March 19, 2014 Comic Reviews
All-New X-Factor no. 4 by Peter David and Carmine Di Giandomenico | Marvel | $3.99
(Note: This was released last week, but I only just got my copy.)
Three-quarters into this issue, I wasn’t really feeling it. It reminded me too much of those clichéd, mid-nineties hero-on-hero brawls that would pop up in various titles for no apparent reason.
Then David ended the fight in a way that made me think, just as Quicksilver notes the very next panel: “wasn’t expecting that.” And my faith in the author and the book were immediately restored. Not only that, it was boosted beyond my original hope with the very last page. Nothing here is at all what I’ve come to expect. And yet, with David at the helm, it actually is precisely that.
Of course, much of the perfectly delivered conclusion is due to Di Giandomenico’s layout, and while the uniforms and general flow of the issue seem fully indebted to those nineties comics, they are smoothly rendered and easily followed, without the overabundance of “extras” that plagued books of that era. Although certain pages and panels were mysteriously over-inked, the visuals were certainly a highlight this issue.
Hobby Hole score: 8.6/Great
Previous issue's score: 8.4/Great
Animal Man no. 29 by Jeff Lemire and Travel Foreman | $2.99 | DC
…wasn’t Socks a totem?
That question aside, this was a really cute and tender finale for Animal Man, even if it didn’t tie up all of the character’s loose ends. Lemire’s storybook summary of the title’s events as seen through Maxine was a great way to highlight its strengths, and combined with his trademark art, which perfectly matched the singsong nature of the recap, ended the book in a more than fitting manner.
The same can’t be said for Foreman’s bookends, wherein both the dialogue and the art seemed almost rushed and nonchalantly cobbled together. There’s an overdependence on black inks for backgrounds that muddied the imagery and didn’t properly balance—had these been simple drawings or even solid colors other than black, it might have worked.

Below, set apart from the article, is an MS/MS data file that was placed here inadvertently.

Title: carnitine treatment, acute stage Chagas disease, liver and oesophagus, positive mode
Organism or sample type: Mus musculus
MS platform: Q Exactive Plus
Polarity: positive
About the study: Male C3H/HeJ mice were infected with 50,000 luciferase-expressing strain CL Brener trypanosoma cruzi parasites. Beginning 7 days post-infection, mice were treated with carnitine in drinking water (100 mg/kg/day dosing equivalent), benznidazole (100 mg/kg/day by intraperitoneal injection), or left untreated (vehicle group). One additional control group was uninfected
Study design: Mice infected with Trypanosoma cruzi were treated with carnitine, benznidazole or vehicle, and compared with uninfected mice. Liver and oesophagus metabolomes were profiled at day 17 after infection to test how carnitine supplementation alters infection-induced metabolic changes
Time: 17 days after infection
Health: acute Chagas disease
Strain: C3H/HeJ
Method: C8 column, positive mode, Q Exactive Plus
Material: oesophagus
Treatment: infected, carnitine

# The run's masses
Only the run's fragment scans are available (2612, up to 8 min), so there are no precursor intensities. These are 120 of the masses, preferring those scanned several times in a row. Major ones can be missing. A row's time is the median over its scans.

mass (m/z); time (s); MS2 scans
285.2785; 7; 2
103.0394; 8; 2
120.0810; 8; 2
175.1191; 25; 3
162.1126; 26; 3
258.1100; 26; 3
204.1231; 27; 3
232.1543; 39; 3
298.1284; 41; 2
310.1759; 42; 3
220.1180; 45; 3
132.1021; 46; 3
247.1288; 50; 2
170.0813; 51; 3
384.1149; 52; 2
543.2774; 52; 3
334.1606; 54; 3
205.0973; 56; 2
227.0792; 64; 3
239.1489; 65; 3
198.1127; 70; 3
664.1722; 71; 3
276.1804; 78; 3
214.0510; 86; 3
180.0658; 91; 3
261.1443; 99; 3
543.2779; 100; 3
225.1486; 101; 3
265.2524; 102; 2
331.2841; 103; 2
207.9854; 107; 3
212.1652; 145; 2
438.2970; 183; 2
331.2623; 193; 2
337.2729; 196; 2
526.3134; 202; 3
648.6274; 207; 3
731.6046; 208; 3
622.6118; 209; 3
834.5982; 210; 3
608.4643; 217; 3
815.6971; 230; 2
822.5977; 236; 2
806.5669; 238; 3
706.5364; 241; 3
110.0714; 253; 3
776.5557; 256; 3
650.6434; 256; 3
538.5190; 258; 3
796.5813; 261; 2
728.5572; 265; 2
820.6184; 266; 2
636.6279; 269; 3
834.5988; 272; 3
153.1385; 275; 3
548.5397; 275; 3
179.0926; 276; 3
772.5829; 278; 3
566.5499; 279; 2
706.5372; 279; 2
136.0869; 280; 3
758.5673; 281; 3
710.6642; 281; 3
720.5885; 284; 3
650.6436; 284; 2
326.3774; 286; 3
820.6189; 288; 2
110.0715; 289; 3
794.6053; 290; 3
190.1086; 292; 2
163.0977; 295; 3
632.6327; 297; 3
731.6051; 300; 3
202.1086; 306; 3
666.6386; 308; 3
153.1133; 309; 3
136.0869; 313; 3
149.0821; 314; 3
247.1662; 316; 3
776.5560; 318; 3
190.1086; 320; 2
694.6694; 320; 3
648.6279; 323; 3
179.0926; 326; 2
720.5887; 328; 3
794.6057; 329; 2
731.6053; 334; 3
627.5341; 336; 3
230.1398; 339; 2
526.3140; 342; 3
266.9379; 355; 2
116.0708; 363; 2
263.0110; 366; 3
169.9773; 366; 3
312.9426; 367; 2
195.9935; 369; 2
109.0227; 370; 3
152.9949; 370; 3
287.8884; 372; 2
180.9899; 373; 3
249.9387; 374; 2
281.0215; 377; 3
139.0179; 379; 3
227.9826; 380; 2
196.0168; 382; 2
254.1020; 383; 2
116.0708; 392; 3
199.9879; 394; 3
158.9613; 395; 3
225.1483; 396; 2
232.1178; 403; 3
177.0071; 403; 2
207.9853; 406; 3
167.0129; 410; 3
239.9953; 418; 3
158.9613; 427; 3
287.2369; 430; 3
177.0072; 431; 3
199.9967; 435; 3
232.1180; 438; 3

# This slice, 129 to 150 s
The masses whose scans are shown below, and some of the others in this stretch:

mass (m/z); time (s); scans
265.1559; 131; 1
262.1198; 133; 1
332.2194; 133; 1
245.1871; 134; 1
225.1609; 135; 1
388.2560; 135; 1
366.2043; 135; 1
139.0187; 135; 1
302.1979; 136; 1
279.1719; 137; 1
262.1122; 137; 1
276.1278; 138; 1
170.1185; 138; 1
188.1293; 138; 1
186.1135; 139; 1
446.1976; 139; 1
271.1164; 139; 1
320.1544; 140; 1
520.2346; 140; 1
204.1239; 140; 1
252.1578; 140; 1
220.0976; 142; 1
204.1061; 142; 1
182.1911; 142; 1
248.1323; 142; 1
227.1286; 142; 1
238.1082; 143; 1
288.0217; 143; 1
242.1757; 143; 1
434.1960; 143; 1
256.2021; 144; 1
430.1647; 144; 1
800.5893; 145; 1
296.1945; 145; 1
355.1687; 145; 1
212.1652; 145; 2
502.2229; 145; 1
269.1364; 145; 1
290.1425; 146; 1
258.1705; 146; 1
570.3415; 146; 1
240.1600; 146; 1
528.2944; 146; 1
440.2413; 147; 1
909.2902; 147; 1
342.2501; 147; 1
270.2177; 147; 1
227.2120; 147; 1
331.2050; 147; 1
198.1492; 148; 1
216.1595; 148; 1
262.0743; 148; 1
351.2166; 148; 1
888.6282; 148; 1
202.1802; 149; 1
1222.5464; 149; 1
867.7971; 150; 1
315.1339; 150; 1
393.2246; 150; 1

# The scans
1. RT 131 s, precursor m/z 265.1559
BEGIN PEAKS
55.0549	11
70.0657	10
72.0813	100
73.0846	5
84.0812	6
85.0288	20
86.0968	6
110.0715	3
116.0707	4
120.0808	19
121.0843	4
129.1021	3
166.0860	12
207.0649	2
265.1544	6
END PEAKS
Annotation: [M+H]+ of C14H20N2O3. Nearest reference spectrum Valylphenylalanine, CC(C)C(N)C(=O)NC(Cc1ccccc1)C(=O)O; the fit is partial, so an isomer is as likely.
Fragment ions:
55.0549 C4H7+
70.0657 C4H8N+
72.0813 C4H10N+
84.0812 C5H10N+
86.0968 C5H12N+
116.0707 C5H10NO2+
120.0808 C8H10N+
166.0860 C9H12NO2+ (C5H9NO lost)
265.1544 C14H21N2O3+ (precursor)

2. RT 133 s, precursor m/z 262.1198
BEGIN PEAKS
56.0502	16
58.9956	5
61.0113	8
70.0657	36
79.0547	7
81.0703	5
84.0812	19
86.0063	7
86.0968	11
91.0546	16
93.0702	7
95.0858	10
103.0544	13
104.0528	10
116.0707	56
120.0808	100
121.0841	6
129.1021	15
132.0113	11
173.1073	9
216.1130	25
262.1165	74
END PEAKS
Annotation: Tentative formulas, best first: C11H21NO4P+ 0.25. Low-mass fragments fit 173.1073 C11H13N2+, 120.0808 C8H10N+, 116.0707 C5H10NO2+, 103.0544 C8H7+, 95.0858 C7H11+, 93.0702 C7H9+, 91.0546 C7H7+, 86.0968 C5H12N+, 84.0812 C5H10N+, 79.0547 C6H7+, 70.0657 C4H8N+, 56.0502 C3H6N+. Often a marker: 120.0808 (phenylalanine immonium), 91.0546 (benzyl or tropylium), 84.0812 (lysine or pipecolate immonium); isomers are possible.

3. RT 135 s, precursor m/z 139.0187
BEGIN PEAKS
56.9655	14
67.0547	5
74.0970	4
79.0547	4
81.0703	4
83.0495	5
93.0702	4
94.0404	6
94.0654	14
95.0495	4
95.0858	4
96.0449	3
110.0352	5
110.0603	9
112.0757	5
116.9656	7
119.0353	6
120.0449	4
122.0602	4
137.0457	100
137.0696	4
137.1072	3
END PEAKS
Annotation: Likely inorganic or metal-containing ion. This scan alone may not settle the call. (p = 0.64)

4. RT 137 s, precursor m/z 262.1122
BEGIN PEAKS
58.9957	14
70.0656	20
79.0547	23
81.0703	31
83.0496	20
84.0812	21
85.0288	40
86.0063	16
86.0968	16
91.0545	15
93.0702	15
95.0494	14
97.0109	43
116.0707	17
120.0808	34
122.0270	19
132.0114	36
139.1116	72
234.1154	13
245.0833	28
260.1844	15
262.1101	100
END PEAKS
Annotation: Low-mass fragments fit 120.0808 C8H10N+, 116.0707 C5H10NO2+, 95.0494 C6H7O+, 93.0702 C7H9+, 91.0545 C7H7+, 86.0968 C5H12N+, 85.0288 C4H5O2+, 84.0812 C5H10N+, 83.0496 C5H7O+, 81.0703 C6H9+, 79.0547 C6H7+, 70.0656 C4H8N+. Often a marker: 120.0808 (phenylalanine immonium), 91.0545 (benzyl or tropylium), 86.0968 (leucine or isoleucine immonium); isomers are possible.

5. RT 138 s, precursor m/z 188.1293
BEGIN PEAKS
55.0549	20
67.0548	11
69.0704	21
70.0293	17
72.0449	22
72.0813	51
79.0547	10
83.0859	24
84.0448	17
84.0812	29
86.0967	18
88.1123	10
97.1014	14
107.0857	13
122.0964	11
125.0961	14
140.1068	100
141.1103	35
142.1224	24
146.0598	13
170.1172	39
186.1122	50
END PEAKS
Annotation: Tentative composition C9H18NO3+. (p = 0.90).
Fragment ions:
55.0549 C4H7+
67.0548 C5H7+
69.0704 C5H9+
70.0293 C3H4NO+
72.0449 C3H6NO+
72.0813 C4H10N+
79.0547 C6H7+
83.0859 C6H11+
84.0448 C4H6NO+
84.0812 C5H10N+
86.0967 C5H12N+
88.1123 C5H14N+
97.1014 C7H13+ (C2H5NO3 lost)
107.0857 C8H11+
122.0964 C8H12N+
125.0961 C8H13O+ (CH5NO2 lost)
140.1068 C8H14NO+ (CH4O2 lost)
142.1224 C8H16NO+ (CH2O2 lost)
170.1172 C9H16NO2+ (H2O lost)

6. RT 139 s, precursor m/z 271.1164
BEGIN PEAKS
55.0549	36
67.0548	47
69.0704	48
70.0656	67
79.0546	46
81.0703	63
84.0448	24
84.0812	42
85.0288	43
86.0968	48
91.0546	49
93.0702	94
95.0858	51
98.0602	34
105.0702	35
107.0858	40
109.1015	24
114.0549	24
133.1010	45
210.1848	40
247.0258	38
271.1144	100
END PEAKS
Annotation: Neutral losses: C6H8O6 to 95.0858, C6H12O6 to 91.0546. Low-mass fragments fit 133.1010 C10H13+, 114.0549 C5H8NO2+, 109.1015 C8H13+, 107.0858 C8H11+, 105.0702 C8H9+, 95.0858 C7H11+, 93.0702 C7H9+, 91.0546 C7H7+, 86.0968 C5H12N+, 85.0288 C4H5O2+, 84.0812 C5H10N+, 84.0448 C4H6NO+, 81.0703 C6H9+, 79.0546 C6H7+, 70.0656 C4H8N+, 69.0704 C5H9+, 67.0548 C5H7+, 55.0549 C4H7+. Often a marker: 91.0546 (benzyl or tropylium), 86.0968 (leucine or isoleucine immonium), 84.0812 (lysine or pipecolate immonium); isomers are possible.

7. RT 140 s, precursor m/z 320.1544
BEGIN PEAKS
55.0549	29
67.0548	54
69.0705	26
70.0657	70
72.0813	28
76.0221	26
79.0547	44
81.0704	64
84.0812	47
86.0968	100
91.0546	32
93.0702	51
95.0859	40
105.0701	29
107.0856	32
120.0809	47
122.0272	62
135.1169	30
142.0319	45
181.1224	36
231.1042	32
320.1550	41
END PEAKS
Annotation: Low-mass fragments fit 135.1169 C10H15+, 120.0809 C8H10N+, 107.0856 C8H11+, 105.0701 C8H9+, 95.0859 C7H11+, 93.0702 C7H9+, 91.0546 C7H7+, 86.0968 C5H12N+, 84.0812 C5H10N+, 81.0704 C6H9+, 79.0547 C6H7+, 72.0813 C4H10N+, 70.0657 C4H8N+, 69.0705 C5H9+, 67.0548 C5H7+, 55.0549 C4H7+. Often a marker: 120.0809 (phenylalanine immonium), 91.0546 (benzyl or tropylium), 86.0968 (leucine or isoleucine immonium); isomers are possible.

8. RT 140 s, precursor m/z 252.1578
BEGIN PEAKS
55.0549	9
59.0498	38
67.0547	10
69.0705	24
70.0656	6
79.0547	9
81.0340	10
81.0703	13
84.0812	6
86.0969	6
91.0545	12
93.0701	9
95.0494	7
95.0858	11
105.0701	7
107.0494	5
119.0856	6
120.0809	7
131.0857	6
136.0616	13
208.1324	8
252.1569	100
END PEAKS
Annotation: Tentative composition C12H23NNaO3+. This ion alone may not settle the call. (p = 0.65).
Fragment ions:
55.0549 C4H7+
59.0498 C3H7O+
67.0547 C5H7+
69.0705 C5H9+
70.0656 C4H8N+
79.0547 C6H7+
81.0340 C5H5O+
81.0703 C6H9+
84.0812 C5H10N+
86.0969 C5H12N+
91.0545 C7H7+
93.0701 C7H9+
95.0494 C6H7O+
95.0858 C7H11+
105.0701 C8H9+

Hobby Hole score: 8.8/Great
Previous issue's score: 8.1/Great
Ghosted no. 8 by Joshua Williamson and Davide Gianfelice | Image | $2.99
There was a point reading this issue that one of the main character’s faces reminded me of the Scar mask from the Broadway rendition of “The Lion King.” You know, this one:
That, for me, is a bit of a problem, as the art has been this entire arc. Incredibly geometrical in nature, its variance in quality is more distracting than anything else and doesn’t serve to the strengths of the story.
Not that the plot line has been overly terrific, either, especially compared to the first five issues. That said, this is a much stronger issue than the last and, while a touch over-explanatory at times, is a step in the right direction. Certainly, that drool-inducing cliffhanger seems to indicate the arc will continue on a high note.
Hobby Hole score: 7.6/Alright
Previous issue's score: 7.3/Alright
Harley Quinn no. 4 by Amanda Conner, Jimmy Palmiotti and Stephane Roux | $2.99 | DC
As someone who only briefly dabbled in Marvel’s Deadpool (dropping the title once it hit the $3.99 price point), I never expected to enjoy Harley Quinn as much as I am. Certainly this off-beat, psychotic title is far from the caliber of fellow DC titles Batman or Swamp Thing, and yet it is so ridiculously compelling.
What benefits the book is Conner and Palmiotti’s willingness to simply go on a tangent for no explicable reason, such as the lengthy ode to Star Wars this issue. While some may see that as simple filler, it amused me to no end and only heightened my reading enjoyment. That, plus the (intentional or not) nod to Star Trek had me giddy with parody pride. Now, if only we could get the book to go somewhere….
The art was a tad unbalanced, unfortunately, as it seems Roux is still struggling to define his style, jumping from pseudo-realistic to a manga-infused pop with no noticeable pattern or trend. I suppose that’s best for this chaotic title and its equally imbalanced protagonist, but it makes the reading experience slightly more difficult.
Holly Hole score: 8.2/Great
Previous issue's score: 7.8/Alright
Zero no. 6 by Ales Kot and Vanesa Del Rey | Image | $2.99
With rotating artists, I suppose it was bound to happen eventually: for the first time, the art actively hurts the book.
It took me awhile to actually find a groove wherein I could understand what I was seeing on the page, as the loose, scratchy art depended more on abstract shadows and negative space than I’m used to. Even then, though, it was somewhat hard to follow at times, with the thickly-laid colors only further diminishing the effectiveness.
The story was similarly abstract, but the first arc followed the same basic structure wherein question after question was raised only to be answered an issue or two later. That’s fine, so long as the issue itself delivers and this, for the first time, isn’t necessarily true.
Hobby Hole score: 5.9/Forgettable
Previous issue's score: 9.3/Fantastic